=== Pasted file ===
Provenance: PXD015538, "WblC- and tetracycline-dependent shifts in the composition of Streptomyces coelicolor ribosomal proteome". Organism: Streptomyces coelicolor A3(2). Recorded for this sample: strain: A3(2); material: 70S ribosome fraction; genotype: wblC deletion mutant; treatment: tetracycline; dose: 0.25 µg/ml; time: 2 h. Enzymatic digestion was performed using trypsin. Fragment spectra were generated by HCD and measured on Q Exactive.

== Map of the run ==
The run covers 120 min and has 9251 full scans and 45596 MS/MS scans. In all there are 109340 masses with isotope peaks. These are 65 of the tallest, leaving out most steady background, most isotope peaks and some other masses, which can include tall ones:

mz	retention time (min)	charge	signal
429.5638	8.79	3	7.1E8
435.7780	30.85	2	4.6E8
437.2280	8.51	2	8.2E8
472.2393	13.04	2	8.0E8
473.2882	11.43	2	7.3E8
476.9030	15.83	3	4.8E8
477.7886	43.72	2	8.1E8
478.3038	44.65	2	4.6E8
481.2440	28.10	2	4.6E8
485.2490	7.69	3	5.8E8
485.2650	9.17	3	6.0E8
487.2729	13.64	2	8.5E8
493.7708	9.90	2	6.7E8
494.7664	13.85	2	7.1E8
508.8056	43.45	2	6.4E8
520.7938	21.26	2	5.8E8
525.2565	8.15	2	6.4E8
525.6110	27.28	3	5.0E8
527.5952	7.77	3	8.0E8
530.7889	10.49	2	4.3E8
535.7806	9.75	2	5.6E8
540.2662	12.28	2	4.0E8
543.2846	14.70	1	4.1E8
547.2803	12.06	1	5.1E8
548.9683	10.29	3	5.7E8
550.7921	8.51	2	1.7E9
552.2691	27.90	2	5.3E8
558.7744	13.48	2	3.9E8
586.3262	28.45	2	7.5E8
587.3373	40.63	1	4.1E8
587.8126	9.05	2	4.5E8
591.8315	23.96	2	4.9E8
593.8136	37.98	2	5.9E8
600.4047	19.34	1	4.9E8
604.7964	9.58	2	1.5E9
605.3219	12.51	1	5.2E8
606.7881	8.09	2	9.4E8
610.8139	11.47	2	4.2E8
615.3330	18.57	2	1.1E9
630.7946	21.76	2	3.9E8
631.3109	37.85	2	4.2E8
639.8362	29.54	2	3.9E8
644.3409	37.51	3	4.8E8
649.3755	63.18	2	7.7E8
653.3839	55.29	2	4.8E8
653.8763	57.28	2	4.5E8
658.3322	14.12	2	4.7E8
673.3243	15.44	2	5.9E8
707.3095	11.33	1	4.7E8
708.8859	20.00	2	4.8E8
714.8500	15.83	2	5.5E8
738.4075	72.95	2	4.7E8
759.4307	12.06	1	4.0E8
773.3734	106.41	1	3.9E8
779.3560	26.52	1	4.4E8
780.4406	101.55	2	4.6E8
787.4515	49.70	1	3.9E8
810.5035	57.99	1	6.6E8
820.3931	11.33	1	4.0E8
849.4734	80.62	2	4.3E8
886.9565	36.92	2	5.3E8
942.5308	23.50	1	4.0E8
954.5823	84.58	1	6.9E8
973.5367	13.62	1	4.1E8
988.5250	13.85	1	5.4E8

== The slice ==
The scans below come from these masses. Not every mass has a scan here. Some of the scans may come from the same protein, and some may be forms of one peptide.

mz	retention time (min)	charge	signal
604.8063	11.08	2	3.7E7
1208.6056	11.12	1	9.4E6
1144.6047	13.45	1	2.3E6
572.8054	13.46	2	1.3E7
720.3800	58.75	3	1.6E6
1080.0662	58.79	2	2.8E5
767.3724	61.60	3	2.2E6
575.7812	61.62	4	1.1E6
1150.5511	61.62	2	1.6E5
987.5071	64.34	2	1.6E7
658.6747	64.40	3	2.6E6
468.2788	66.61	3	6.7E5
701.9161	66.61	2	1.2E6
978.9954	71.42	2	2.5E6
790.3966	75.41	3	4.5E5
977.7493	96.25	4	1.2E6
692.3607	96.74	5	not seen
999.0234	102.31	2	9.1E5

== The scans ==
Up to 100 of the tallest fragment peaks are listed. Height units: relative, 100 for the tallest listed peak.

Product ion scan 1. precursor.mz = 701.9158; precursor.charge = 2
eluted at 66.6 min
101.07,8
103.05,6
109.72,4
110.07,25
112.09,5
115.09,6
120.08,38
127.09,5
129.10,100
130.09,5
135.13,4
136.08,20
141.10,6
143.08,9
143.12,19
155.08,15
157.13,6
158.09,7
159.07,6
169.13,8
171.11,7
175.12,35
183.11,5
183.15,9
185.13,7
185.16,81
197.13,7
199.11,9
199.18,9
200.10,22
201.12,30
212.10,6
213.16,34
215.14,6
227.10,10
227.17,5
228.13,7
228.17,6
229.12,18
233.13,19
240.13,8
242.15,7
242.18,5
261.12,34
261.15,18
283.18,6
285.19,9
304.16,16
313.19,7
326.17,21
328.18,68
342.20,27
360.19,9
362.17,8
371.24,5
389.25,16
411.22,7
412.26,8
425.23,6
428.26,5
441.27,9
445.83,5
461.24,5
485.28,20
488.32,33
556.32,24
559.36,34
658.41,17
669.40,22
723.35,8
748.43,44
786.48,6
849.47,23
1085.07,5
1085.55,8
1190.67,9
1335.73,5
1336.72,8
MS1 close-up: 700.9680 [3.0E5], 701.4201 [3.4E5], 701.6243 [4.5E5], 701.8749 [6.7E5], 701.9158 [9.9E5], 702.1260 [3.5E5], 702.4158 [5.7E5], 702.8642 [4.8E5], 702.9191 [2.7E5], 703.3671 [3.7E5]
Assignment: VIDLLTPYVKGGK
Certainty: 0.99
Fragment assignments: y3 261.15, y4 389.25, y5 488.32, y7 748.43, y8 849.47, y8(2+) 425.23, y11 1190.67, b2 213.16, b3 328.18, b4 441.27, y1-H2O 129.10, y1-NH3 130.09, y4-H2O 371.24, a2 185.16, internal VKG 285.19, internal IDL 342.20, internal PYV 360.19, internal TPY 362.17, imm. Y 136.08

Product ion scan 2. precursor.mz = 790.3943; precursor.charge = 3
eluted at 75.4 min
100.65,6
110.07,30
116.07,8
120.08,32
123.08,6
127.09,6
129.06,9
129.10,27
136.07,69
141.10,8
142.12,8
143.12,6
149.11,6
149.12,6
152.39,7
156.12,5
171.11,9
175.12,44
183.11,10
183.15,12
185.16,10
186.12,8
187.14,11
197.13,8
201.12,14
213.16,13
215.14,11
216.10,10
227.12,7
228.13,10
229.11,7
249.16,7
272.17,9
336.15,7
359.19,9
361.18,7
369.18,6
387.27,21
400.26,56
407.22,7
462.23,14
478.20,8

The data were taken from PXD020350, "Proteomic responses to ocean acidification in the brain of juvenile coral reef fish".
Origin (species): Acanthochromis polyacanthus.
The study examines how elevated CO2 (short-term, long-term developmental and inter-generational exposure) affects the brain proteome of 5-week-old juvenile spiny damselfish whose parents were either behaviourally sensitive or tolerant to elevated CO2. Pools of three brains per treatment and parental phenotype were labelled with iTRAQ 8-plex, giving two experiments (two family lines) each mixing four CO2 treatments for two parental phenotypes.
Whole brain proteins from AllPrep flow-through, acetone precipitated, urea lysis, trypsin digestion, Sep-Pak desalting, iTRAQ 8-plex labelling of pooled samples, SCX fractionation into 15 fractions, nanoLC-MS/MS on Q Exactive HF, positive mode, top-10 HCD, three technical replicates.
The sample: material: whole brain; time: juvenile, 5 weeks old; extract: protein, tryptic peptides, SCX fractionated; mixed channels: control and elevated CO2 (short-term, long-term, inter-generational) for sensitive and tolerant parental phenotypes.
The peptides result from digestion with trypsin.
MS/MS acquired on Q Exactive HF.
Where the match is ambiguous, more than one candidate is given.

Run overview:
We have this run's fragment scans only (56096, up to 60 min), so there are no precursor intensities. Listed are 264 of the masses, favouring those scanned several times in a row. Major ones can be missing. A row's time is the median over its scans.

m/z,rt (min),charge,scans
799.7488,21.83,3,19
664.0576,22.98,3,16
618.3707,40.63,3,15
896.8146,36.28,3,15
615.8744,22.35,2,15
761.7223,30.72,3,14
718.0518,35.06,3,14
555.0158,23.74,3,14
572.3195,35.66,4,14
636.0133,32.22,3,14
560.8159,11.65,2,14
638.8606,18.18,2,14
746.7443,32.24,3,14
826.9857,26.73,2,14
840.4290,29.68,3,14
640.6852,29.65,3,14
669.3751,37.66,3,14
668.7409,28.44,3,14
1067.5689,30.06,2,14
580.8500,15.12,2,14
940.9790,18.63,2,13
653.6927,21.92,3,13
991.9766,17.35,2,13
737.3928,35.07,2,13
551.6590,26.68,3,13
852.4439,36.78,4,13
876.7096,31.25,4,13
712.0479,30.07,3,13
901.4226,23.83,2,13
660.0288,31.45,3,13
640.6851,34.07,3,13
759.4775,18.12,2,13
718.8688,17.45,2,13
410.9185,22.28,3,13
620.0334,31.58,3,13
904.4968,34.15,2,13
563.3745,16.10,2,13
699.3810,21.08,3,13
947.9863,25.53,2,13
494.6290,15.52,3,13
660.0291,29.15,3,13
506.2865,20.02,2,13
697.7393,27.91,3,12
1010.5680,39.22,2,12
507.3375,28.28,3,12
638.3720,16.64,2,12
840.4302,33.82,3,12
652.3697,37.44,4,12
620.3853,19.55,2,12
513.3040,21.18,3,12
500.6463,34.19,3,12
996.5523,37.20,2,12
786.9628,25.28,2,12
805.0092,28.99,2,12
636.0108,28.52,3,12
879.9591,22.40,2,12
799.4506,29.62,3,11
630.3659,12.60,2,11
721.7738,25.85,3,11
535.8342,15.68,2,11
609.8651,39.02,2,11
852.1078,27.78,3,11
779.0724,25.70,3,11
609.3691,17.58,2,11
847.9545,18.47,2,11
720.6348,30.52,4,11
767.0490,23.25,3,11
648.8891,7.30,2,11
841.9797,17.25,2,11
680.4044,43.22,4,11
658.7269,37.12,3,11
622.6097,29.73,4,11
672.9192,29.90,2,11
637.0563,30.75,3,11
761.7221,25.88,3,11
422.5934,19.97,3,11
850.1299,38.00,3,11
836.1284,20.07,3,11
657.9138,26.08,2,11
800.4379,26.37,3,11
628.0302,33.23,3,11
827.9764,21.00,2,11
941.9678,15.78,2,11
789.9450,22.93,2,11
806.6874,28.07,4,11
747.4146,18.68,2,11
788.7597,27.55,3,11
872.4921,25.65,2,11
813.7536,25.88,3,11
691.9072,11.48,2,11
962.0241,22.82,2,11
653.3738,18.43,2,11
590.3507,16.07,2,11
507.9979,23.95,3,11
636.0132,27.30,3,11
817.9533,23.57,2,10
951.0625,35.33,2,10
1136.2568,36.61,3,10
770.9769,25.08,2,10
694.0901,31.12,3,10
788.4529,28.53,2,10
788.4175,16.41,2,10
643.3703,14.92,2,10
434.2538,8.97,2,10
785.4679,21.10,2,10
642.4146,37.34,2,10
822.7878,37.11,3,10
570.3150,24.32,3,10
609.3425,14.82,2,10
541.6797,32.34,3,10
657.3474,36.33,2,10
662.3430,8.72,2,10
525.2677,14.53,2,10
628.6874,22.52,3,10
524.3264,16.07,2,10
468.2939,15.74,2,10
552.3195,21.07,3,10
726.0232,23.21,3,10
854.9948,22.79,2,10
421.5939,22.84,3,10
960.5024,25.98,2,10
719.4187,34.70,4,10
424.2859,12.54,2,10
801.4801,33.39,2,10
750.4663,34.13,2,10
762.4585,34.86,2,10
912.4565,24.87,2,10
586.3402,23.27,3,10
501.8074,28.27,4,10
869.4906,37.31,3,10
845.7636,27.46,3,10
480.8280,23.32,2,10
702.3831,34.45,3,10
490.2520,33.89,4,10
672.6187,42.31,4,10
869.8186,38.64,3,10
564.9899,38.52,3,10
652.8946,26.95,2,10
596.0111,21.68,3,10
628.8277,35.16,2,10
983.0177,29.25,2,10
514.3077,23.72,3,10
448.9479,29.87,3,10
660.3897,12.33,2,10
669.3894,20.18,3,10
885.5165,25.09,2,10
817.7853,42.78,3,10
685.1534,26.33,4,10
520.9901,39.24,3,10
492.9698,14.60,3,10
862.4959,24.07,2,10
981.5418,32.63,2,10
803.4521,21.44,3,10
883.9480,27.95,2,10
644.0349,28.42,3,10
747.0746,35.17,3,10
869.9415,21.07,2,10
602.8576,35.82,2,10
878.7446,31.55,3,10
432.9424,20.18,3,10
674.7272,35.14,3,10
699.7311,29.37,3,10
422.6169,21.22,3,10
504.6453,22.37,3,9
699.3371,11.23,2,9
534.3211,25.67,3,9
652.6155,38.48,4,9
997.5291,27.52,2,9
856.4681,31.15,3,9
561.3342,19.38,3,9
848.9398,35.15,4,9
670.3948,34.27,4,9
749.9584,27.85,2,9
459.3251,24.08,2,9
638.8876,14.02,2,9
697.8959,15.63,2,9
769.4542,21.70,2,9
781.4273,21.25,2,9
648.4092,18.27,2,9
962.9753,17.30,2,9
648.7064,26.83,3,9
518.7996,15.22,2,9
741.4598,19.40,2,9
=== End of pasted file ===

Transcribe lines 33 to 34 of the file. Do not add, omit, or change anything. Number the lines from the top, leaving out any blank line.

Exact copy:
586.3262	28.45	2	7.5E8
587.3373	40.63	1	4.1E8